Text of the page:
Apnea and Hyperventilation
Children with Pitt-Hopkins can have periods of very unusual breathing patterns. Usually it manifests between their 5th and 10th year of age, but earlier or much later (sometimes only in early adulthood) has been observed as well. A typical pattern is a few minutes very fast breathing (hyperpnoea), followed by a period during which the child stops breathing completely (apnoea). This pattern can be present repeatedly, also within a short period of time. Both fast breathing or temporarily no breathing can occur separately as well. During sleep breathing is usually normal. During the fast breathing the child swallows a lot more air, which enters the belly and gut, and causes a distended belly.
Medications used to treat apnea currently in children with PTHS, parent report
- 2 Vayarin capsules each evening for anxiety, stress, focus, and Diamox (Acetazolamide) 16ML, three times a day for apnea. Patient weighs 89 lbs. and is 5’5″, 12 years old. (January 2015, Texas) Parental report: A new neurologist suggested Vayarin supplement as a first try, because he has over 1,000 autistic patients on it, and is showing really great results with focus, drive, calmness, clarity, etc. He even has a few non verbal patients who are now speaking single words. The neurologist suggested that the patient’s apnea was caused by the patient’s brain becoming over stimulated which was triggering his brain stem to have issues, which was causing the apnea, breathing, etc. His thought was calm the brain and brain stem, possibly slow the apnea spells. The parents of course want them to stop all together, but this medicine has gone a LONG way in preventing them. The patient was able to handle a large party, with 35+ loud people, without a single apnea spell. Something he hasn’t been able to do in six years. The patient is still on diamox, to reduce the apnea severity if/when they occur. But they have seen less than 5 episodes within a month. Even with “control” we were seeing that many episodes in a single day.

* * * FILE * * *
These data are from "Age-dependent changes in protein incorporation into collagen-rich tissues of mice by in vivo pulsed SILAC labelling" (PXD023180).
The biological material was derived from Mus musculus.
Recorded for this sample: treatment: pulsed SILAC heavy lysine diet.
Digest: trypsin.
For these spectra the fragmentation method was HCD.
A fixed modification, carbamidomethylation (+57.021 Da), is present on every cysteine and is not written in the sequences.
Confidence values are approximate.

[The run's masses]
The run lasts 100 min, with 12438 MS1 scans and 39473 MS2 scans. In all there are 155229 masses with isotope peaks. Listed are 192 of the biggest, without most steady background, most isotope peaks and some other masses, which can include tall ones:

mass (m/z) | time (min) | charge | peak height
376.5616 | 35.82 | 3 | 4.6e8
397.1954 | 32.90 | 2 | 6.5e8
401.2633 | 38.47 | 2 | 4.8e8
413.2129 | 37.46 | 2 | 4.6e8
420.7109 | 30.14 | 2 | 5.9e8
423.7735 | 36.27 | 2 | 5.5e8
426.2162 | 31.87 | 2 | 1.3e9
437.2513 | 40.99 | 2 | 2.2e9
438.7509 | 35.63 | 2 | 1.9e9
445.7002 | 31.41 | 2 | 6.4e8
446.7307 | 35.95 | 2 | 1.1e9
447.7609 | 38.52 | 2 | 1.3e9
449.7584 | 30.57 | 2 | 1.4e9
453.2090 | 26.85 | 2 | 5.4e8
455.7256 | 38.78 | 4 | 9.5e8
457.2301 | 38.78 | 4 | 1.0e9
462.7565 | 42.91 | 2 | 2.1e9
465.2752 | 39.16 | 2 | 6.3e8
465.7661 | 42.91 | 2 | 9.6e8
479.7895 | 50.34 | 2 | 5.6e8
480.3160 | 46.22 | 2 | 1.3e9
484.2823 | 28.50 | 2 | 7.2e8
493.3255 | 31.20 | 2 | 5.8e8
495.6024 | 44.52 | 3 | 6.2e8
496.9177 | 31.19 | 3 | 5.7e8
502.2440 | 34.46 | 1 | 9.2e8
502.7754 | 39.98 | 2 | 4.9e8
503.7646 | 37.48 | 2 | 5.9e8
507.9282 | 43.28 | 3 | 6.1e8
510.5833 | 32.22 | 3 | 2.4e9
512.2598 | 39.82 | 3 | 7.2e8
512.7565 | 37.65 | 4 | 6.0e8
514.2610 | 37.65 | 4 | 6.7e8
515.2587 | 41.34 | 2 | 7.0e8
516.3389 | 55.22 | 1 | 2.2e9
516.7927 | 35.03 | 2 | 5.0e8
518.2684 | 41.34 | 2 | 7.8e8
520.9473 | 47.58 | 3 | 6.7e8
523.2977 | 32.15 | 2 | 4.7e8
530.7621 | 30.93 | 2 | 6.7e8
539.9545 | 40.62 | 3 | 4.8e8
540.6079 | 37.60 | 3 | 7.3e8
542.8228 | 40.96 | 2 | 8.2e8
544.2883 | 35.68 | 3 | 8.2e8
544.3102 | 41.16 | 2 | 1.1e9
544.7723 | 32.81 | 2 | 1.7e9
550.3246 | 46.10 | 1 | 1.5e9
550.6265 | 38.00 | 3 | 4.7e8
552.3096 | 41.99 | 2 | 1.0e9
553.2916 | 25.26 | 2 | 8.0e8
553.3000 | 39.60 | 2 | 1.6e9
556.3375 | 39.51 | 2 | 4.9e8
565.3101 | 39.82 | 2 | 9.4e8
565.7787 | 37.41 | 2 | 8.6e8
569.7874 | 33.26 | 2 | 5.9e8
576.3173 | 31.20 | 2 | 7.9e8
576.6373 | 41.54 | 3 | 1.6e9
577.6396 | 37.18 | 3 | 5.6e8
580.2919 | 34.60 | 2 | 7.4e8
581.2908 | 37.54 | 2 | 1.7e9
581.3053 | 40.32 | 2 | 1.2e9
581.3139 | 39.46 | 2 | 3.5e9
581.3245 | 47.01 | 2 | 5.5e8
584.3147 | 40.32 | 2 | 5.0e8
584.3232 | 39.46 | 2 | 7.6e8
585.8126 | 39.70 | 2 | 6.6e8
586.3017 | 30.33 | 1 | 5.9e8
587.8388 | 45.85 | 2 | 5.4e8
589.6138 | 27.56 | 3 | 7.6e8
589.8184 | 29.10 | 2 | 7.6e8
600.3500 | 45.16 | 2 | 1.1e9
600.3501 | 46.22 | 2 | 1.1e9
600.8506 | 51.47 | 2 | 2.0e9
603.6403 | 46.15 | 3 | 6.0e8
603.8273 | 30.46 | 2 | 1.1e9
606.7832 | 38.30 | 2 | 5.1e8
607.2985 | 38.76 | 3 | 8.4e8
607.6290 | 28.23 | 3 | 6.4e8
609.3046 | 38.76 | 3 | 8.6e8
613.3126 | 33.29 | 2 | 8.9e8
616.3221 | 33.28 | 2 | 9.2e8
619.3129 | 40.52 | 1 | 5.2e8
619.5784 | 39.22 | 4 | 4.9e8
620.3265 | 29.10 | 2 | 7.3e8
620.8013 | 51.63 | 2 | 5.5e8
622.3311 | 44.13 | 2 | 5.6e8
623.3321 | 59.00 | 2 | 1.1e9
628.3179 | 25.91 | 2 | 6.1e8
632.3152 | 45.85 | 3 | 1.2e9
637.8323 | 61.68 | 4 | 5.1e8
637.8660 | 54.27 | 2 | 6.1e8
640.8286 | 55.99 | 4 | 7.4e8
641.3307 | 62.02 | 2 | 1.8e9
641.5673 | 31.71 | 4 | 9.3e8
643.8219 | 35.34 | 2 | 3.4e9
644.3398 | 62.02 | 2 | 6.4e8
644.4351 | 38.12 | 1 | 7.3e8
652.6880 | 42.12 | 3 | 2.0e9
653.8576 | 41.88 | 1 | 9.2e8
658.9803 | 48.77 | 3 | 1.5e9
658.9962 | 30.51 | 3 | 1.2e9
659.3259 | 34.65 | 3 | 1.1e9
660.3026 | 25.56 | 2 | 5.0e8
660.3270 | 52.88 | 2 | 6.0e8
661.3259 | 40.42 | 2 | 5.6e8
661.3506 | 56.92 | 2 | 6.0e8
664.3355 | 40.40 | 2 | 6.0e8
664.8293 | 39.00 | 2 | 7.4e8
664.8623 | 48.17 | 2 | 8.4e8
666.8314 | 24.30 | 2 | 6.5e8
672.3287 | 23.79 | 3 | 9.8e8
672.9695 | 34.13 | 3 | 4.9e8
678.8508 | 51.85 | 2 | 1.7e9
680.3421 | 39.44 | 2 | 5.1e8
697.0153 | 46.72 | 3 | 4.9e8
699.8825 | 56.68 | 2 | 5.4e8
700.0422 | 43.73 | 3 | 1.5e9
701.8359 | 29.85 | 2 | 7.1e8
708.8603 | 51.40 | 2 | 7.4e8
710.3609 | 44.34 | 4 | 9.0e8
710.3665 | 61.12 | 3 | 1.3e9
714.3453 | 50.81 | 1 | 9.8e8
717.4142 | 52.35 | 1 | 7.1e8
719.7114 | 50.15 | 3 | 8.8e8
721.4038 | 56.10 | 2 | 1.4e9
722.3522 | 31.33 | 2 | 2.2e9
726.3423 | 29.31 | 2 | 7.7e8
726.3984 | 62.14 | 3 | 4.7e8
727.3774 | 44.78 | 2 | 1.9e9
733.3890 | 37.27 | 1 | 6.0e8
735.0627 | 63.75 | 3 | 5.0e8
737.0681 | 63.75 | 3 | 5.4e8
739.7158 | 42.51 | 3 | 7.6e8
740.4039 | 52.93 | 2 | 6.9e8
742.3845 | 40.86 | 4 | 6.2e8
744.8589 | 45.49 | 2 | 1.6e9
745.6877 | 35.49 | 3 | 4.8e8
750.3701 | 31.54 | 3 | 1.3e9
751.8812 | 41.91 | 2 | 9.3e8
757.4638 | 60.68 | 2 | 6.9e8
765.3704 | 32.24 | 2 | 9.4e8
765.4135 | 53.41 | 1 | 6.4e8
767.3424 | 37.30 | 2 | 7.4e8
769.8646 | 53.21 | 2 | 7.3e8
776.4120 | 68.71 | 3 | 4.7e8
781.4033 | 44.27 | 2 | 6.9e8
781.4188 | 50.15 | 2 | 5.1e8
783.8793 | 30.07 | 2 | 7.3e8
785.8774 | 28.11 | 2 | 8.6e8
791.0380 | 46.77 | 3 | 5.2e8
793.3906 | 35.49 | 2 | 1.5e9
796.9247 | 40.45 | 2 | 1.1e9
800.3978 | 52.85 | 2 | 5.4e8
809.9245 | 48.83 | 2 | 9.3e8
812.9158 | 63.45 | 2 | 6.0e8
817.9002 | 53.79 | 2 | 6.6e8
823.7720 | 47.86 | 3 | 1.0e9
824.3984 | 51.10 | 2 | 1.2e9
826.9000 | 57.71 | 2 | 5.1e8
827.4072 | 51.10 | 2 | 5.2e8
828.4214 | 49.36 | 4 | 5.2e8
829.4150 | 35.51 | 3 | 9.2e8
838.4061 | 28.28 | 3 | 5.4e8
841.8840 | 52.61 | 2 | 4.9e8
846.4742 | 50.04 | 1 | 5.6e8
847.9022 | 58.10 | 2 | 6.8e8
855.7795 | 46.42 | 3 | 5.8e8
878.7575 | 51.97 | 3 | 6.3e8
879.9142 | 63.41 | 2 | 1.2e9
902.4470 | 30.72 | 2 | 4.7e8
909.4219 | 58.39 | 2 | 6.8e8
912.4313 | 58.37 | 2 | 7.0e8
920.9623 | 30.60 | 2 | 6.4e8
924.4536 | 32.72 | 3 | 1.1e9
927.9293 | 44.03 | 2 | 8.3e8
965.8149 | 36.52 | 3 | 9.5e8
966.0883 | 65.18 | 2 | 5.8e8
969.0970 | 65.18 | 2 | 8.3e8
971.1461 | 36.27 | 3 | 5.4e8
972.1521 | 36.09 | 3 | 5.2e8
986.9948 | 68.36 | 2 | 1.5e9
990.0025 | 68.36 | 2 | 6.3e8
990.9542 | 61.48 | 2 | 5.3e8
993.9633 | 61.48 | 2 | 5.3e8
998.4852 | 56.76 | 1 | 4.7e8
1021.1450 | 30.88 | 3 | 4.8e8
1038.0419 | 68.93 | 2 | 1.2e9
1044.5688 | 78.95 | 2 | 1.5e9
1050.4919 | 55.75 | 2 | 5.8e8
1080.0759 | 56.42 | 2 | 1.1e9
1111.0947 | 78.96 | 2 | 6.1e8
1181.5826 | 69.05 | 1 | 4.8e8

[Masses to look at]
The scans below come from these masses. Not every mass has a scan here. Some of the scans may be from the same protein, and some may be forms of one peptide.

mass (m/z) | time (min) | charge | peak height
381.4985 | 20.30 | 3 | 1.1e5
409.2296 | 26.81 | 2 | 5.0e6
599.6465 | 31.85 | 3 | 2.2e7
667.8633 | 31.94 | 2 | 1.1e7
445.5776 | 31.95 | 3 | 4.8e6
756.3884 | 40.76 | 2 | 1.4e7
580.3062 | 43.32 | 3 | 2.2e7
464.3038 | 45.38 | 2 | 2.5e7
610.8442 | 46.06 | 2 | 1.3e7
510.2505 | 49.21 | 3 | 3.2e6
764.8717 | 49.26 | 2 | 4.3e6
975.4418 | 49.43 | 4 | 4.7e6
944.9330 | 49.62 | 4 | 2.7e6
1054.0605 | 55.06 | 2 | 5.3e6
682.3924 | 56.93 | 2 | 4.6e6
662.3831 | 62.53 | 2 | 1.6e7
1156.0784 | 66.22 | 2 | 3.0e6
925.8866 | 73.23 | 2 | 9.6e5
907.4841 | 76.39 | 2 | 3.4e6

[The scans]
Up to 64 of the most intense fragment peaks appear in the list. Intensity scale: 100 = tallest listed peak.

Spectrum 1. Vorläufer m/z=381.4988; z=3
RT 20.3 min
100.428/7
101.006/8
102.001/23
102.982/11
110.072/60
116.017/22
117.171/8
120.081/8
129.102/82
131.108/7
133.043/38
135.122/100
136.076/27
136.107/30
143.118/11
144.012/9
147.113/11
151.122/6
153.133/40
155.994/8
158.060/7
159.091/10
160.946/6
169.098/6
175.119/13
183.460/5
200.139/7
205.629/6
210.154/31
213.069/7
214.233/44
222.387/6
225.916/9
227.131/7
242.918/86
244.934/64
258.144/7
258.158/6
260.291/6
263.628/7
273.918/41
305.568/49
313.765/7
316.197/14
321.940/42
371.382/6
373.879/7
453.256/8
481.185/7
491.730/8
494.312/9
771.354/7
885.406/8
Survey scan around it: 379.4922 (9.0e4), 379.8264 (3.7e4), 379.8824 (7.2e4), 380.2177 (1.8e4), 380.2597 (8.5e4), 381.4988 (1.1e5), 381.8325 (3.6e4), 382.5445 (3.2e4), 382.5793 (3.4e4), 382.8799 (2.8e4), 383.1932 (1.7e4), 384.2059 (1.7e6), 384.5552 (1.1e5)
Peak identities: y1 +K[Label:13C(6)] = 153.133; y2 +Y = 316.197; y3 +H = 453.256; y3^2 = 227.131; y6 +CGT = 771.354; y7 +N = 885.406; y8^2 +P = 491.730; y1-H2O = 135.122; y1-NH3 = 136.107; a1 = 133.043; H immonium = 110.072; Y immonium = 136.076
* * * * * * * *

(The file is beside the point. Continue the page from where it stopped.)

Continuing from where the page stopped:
- Prozac, 2.5 ml each morning (20mg/5ml) (Parent report, May 2015) Twelve year old child, 28 kg. She was on propranolol but didn’t think this was helping at all with her agitation then heard about Prozac and discussed it with her consultant. It wasn’t a quick fix and took a couple of months to take effect but she really is so happy and chilled now her agitation has more or less disappeared. Regarding the breathing she does still hyperventilate and breath hold. This has reduced but it is still significant, and some days she does it a lot. Believe it’s very much a sensory thing, however the difference is that now the abnormal breathing does not send her into an agitated state as it did prior to the Prozac. (UK)